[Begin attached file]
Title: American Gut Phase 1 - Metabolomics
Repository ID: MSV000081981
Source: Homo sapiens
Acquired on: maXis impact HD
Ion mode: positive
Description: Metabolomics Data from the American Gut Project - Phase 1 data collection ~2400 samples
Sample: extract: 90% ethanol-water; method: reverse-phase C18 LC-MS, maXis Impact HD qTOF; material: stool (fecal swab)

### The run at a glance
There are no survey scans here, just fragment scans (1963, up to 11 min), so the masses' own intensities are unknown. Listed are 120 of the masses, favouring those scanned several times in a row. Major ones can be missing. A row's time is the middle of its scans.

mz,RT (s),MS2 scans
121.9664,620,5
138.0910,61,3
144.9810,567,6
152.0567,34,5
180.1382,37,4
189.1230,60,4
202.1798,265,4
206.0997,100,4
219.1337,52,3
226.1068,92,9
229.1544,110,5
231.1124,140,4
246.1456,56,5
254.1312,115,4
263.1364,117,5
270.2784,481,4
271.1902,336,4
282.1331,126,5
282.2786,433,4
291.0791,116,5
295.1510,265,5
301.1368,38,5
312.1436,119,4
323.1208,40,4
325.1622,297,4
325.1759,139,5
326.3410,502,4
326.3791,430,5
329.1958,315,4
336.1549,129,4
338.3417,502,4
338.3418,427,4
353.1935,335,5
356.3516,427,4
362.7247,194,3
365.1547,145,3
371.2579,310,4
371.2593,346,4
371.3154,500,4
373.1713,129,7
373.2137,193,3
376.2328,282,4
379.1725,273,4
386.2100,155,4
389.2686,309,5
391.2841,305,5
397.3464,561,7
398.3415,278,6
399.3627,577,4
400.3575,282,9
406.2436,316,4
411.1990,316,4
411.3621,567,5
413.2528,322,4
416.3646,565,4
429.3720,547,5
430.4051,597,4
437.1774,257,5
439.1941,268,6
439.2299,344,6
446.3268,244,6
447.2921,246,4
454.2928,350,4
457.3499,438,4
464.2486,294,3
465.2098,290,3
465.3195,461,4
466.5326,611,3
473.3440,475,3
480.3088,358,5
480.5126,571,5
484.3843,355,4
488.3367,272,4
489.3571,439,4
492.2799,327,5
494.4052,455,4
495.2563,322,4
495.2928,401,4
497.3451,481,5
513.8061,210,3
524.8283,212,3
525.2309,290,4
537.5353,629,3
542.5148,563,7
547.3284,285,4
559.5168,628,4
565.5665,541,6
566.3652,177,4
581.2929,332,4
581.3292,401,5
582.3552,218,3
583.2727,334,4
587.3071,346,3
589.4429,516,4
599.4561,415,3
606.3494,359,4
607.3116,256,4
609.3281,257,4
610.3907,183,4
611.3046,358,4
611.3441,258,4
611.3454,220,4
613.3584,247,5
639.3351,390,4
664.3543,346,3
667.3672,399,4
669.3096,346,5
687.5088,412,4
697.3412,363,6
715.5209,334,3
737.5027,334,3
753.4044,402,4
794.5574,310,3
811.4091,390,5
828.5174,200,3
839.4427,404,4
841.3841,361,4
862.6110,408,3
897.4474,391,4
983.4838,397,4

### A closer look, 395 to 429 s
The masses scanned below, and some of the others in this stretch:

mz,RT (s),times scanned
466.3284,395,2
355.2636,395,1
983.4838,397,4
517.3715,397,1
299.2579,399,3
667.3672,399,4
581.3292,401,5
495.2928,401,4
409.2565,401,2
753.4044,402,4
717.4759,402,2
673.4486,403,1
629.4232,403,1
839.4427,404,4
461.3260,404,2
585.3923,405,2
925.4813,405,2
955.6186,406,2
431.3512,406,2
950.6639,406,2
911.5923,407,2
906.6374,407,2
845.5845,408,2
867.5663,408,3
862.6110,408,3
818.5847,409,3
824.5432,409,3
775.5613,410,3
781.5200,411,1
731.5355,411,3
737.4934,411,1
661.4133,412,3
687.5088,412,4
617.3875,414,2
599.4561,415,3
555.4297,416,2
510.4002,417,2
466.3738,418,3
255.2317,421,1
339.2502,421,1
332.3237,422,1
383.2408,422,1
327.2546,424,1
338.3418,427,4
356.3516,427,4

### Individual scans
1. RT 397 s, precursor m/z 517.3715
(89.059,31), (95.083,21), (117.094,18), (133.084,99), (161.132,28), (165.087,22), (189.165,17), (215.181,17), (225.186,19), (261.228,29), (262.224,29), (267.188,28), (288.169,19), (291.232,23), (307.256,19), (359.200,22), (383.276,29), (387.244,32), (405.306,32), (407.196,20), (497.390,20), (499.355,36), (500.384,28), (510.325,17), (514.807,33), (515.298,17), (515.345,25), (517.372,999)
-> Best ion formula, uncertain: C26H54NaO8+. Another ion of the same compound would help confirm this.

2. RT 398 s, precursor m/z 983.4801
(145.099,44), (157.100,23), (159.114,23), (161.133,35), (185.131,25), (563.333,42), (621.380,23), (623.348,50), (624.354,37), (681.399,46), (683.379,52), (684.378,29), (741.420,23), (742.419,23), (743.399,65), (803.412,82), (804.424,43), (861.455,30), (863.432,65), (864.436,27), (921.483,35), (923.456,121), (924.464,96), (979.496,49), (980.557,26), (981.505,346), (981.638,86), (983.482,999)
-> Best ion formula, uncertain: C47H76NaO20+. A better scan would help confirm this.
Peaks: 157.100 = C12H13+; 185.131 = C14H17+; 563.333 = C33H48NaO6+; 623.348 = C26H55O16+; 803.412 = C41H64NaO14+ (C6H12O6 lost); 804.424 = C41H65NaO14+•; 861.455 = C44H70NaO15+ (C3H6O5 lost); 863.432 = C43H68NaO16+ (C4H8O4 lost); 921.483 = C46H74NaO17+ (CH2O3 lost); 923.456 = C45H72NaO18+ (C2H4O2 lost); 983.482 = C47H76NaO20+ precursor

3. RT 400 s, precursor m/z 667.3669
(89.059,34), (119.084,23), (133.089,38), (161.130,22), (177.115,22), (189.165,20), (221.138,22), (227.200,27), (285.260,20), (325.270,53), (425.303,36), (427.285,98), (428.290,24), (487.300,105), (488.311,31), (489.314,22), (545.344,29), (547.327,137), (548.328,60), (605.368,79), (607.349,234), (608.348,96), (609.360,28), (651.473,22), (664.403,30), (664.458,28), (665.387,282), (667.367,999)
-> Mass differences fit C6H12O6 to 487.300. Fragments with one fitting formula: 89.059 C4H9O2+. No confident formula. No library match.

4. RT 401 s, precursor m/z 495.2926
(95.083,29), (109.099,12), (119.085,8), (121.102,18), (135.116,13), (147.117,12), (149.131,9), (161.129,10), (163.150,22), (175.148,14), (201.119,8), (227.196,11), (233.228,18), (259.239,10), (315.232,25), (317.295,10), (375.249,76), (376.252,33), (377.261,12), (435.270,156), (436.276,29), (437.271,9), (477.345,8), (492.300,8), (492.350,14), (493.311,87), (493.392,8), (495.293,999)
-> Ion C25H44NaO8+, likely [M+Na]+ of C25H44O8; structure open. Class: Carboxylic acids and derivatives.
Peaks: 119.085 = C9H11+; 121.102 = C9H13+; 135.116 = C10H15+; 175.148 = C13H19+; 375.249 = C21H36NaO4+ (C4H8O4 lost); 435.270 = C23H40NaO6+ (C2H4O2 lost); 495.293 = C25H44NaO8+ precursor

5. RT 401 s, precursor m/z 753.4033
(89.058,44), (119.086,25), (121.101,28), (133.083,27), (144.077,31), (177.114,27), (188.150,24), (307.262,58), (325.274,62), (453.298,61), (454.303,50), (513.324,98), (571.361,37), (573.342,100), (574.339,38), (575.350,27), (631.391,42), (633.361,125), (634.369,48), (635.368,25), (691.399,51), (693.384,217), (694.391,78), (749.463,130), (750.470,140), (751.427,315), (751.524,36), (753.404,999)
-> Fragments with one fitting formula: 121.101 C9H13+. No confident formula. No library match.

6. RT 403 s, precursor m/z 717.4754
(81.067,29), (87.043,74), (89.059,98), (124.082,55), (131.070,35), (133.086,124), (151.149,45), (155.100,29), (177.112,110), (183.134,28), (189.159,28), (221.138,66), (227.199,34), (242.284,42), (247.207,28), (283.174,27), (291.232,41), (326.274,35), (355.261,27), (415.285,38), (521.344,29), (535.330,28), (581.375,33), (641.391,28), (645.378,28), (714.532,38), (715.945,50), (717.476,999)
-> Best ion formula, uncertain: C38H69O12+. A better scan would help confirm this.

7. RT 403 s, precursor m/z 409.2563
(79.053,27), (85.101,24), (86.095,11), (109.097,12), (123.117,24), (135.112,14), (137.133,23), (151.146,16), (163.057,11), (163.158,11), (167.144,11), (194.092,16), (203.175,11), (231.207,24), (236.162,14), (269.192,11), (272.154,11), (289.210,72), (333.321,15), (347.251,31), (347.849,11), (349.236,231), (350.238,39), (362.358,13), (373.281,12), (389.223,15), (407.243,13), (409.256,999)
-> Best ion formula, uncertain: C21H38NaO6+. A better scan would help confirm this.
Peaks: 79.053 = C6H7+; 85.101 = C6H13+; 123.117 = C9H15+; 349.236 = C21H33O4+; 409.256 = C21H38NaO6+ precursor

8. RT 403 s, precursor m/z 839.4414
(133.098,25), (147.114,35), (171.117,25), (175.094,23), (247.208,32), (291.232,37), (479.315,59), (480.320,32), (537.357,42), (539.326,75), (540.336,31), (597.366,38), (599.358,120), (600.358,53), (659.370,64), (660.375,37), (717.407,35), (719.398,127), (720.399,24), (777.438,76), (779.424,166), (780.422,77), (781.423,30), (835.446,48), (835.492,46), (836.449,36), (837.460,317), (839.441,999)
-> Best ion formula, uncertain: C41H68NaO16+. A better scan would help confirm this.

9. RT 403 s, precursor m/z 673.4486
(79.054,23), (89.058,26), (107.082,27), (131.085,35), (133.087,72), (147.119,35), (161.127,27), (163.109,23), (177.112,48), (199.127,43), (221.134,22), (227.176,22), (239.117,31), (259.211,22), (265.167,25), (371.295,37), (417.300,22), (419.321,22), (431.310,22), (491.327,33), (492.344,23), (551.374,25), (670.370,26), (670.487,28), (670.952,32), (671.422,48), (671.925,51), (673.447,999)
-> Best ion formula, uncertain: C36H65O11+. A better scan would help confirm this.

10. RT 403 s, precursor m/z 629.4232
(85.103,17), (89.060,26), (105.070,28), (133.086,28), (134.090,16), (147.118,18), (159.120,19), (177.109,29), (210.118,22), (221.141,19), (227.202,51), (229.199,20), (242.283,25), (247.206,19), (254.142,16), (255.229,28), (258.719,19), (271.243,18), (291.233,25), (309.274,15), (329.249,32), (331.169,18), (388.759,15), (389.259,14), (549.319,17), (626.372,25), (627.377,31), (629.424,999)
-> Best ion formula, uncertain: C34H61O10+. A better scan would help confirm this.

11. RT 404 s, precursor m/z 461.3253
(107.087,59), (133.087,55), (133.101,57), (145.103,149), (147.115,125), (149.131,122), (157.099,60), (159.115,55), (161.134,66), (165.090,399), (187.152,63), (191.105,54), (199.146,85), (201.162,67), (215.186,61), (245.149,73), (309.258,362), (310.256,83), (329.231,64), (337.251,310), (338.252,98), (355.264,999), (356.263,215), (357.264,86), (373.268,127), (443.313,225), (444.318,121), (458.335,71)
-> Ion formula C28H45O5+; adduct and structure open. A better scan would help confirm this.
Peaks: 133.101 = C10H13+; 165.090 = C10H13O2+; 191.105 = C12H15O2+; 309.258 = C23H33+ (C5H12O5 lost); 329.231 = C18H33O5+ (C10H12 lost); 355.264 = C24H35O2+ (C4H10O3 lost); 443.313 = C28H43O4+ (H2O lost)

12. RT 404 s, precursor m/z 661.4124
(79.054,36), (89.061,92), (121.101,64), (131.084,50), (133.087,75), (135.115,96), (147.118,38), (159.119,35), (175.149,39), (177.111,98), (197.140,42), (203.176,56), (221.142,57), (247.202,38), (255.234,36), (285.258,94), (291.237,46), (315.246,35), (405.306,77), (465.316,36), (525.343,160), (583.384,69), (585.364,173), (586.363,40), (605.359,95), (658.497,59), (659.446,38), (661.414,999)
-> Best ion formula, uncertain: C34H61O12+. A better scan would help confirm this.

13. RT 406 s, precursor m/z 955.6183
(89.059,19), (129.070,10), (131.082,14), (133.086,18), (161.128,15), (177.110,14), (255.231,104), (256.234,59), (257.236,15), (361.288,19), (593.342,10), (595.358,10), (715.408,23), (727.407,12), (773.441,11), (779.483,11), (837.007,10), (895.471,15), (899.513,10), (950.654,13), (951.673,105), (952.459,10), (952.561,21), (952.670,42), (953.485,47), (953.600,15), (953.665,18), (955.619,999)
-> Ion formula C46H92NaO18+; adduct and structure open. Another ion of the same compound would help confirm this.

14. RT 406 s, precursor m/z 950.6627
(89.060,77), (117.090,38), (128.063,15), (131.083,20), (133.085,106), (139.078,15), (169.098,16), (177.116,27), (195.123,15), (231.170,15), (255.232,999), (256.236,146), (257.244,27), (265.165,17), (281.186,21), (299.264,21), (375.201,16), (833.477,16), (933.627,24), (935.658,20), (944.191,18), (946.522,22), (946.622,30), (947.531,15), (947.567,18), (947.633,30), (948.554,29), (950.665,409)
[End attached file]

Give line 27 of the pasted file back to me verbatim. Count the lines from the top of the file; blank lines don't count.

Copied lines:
271.1902,336,4